Detroit – April 2019 – Diego Rivera Murals

In 1932 famed artist Diego Rivera was commissioned by Edsel Ford and the Director of the Detroit Institute of Art Wilhelm Valentine to produce 27 fresco murals depicting the industry of Detroit, specifically the automotive industry.




The timing and subjects continue to this day to be controversial. Rivera had a socialist view towards society, while he was commissioned by one of the great capitalists of all time, the Ford family. In addition just before Rivera arrived there had been a protest at Ford by workers, who were fired upon with gunshots resulting in the deaths of six marchers.

The courtyard that contains the murals is oriented on a north-south-east-west orientation. Starting with the east wall (where the sun rises each day), there are symbolism of birth. A close look at the wider fresco shows a baby in the bulb of a plant. The two nudes hold grain and fruit, symbolizing a bountiful harvest of America, and show some of the earliest technology in agriculture.





The west wall, sunset, represents endings and last judgement. It shows both the good and bad of technology, as represented by airplanes that can transport people but also be used as an instrument of war.

The large narrow middle panel is tying together the agricultural south and industrial north, as well as the shipping industry present in Detroit to bring the two together.




The top panel of the north and south walls are known as the ‘four races’. The faces represent African, European, Asian and Native Americans, in a look of deities. Beneath this panel geological requirements for the production, associating it with the races above (which I am certain would be met with disdain today)

The panel on the upper right was the most controversial of all. It’s interpretation of a Renaissance view of Jesus’s birth, only the figures include actress Jean Harlow (making a second appearance) as the nurse and the Lindbergh baby as the infant. Most of Detroit religious community wanted the entire work destroyed because of this panel but Edsel and Wilhelm held firm.

The main panel on the north and south walls represent the production of a 1932 Ford V8.




As with the north wall, the south wall has a number of panels. The top center are figures holding raw materials used in the production of the automobile, continuing with the various races of mankind.

Below them are limestone, and various fossils used in glass manufacturing.

As with the north wall there are other smaller panels depicting other Detroit industry, as well as a continuation of the small monochrome panels of ‘a day in the life of the worker’.





A closer look at the north wall panel shows the workers with green skin, as a result of the formaldehyde used in the manufacturing process. It was in this type of symbolism that Rivera is showing what the workers ultimately have to pay to have jobs.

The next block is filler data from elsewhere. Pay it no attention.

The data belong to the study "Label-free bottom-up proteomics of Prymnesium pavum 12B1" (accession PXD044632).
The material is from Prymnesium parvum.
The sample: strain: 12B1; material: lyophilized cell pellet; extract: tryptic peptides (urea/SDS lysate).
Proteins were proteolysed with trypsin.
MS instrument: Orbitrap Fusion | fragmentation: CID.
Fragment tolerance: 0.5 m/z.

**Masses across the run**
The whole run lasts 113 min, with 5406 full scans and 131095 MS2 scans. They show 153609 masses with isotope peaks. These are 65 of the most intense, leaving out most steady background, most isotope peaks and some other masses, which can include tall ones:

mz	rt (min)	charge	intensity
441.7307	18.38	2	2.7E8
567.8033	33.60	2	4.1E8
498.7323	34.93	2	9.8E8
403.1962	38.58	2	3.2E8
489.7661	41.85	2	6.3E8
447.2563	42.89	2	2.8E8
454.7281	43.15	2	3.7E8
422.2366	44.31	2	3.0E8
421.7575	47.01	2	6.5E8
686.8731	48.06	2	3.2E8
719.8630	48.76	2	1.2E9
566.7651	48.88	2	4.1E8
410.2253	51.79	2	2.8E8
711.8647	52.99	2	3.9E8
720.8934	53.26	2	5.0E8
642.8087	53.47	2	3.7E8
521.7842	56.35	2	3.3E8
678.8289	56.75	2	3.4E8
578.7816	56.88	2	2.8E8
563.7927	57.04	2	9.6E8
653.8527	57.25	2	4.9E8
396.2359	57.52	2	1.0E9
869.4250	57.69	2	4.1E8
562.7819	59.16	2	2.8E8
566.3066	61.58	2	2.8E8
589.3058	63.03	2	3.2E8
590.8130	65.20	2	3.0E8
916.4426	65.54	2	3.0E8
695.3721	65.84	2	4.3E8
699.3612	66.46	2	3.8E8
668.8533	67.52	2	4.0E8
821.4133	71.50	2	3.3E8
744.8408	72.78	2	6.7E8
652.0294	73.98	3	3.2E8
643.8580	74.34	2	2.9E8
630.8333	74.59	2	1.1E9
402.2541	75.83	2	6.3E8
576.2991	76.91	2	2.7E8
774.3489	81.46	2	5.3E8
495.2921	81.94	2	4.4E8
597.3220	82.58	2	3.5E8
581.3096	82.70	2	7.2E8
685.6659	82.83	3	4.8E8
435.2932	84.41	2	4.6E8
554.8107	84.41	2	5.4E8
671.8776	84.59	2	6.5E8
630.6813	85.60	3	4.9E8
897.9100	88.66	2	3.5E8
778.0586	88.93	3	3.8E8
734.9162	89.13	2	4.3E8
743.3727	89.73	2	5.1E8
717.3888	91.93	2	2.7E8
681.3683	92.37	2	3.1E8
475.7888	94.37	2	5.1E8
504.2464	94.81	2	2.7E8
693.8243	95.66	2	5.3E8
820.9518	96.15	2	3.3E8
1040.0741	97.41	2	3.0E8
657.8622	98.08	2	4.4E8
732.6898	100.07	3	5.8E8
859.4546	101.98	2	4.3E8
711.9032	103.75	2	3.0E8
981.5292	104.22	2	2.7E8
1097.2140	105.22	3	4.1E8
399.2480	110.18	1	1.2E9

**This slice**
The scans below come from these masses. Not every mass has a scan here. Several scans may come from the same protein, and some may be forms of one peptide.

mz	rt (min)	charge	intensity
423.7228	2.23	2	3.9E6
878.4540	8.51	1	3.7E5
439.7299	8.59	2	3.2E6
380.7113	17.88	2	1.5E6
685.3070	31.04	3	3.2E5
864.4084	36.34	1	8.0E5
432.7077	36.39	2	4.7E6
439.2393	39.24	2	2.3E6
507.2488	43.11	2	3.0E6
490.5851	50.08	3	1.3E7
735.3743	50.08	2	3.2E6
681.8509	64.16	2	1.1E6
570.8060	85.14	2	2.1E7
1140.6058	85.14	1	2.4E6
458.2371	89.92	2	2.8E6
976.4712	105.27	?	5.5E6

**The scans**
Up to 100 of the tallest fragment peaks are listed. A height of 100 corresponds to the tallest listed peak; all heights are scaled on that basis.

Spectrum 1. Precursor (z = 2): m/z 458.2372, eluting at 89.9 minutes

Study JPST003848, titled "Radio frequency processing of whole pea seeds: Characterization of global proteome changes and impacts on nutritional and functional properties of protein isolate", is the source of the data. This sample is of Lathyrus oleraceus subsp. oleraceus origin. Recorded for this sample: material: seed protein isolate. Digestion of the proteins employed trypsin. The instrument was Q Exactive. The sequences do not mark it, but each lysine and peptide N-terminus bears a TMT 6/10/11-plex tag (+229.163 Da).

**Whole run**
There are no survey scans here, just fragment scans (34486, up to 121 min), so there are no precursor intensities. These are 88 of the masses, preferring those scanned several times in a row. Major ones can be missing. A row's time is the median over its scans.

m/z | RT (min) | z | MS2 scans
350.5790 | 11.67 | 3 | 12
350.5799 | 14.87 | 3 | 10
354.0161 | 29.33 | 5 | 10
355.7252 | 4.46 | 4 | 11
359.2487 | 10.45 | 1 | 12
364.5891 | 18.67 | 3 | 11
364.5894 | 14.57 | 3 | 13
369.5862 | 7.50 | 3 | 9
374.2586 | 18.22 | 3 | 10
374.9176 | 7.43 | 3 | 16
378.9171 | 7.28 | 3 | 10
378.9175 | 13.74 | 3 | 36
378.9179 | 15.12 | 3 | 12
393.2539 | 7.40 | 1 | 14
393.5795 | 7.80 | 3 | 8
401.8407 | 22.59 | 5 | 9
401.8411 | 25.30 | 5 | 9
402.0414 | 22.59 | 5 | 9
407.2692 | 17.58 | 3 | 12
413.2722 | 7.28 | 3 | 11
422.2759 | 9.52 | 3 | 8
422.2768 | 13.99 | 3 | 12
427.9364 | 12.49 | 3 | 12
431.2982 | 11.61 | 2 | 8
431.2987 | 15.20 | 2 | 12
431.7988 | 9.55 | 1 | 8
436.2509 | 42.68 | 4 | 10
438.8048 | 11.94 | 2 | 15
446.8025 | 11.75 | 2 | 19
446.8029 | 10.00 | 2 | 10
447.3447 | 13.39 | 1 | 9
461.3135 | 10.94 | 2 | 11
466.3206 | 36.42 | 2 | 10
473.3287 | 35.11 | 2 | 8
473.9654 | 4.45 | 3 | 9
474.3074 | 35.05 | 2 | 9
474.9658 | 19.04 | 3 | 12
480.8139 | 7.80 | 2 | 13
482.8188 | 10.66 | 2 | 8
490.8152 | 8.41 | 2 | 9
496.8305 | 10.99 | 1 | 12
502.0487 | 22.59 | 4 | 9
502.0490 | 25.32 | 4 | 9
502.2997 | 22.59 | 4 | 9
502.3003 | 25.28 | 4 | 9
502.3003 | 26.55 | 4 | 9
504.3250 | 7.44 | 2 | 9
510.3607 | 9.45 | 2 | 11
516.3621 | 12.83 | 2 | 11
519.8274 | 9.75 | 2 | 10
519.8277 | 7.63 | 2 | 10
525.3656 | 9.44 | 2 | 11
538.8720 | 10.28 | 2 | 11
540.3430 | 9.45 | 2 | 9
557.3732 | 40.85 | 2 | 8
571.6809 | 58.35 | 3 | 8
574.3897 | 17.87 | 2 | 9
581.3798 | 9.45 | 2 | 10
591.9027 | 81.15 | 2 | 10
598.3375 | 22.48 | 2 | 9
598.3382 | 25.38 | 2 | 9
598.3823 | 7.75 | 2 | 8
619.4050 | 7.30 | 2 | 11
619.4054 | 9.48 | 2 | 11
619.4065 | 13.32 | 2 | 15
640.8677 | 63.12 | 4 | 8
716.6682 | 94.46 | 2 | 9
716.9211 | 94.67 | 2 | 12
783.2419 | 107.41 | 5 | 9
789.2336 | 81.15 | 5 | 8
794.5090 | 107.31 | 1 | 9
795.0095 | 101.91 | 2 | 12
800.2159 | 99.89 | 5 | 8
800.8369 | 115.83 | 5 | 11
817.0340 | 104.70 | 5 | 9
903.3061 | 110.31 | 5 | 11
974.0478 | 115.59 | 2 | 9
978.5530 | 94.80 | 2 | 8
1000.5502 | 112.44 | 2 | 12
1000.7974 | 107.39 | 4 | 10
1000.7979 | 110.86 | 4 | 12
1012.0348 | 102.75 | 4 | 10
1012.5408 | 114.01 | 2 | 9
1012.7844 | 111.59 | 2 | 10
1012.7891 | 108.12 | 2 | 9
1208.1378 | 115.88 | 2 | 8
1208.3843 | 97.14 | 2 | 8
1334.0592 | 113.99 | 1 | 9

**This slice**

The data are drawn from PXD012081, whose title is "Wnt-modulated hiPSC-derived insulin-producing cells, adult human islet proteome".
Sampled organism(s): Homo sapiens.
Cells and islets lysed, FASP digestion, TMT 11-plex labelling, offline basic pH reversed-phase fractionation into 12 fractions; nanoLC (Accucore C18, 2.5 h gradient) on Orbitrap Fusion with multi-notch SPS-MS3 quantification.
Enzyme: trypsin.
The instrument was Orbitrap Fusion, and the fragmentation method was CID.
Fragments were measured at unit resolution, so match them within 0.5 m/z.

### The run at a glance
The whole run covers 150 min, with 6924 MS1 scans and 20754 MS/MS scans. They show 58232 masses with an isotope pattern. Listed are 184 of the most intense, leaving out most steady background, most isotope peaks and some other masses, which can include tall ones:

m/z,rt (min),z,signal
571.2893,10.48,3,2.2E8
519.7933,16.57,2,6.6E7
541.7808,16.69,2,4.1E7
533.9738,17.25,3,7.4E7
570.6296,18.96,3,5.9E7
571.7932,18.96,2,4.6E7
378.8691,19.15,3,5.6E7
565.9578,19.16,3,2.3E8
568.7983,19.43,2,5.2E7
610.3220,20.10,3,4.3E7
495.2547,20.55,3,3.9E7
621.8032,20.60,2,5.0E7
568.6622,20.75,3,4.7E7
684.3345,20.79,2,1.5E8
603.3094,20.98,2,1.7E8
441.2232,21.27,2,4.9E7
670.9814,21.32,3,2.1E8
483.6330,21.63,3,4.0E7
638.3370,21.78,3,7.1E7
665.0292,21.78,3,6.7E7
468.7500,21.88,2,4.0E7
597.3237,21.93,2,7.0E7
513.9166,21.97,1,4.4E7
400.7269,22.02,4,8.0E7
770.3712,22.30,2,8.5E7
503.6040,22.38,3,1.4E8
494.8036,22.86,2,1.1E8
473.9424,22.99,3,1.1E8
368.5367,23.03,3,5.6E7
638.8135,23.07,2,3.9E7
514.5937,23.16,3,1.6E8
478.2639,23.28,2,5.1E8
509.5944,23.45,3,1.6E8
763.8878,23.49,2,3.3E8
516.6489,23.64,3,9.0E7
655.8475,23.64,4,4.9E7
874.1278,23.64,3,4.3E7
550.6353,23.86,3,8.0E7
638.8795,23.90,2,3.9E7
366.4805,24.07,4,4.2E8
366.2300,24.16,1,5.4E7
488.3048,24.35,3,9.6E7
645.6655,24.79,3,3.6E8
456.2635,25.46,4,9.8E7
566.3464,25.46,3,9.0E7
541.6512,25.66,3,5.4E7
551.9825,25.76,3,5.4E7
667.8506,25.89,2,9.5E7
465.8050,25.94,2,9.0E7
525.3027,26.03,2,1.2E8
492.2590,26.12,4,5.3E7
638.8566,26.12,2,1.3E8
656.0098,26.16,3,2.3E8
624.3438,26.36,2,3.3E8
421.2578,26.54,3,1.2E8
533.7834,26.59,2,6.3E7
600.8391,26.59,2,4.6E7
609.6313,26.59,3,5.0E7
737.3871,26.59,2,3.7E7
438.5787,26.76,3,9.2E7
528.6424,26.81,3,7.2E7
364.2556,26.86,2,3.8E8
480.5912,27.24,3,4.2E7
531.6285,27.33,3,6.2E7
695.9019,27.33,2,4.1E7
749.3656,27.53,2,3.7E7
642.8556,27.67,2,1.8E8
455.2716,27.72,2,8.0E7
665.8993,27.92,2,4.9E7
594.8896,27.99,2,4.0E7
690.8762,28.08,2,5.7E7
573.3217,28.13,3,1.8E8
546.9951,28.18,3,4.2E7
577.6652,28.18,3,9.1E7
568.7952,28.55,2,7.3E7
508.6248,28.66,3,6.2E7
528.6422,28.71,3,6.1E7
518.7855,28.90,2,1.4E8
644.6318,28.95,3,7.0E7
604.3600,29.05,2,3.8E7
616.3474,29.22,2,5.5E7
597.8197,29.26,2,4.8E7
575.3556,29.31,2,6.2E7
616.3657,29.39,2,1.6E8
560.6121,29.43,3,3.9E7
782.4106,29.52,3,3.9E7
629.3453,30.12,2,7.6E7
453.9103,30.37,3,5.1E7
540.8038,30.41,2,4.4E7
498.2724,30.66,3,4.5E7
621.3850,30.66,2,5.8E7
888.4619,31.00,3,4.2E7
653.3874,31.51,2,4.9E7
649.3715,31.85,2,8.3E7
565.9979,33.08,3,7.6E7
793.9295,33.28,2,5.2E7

Ford Motors had long been ahead of the industry in employment of all races, and it is represented in the mural where the white and black workers are working for the common cause (capitalism, not for themselves).




The assembly of the chassis is coming together, with the steering columns and other components. Nearly every item had symbolism.




A notorious floor supervisor, who made life difficult for the workers was represented as a stern manager in this panel. This real life person was M.L. Bricke.





Also on this wall is a panel of the door manufacturing.




In this panel you see a number of visitors to the factory floor including religious leaders. The women in the brown plaid dress was done in the image of an actress of the time, Jean Harlow.




The small red car in the middle of this photo is the only fully assembled automobile in all of the 27 panels. Rivera was more interested in the process, rather than the result.





The stamping machine was chosen to represent the Aztec deity Coatlicue, a goddess of creation and war that required much human sacrifice. In this panel Rivera is clearly stating the workers have to sacrifice much for the company.




This panel on the west wall features the boss, who is an amalgamation of Henry Ford and Thomas Edison.





In one of the ‘day in the life’ panels, it shows Henry Ford teaching the workers (including the famed ‘The Thinker’) how an engine works.

Note the engine is actually a dog, with the gear shift knob being his tail.




A close up of the west wall shows the aforementioned airplanes, as well as the shipping panel.




A close up of a north wall panel depicts insect like figures in gas masks making gas weapons. Given that this was completed less than 20 years after World War I where gas warfare became common, it is clearly a statement on the evil of such an en devour.





With an accurate rendering of the Rouge Factory powerhouse, it is a symbol that the worker too has some level of power.





River even worked himself into the piece. He is the worker in the bowler hat.

While his spouse Freida Kahlo assisted him in the drawings to prepare for the commission, Rivera did all of the painting. He was known as a task master who overworked his underpaid assistants, and eventually drove Freida away as well, but for this series of murals Rivera was at his finest artistically.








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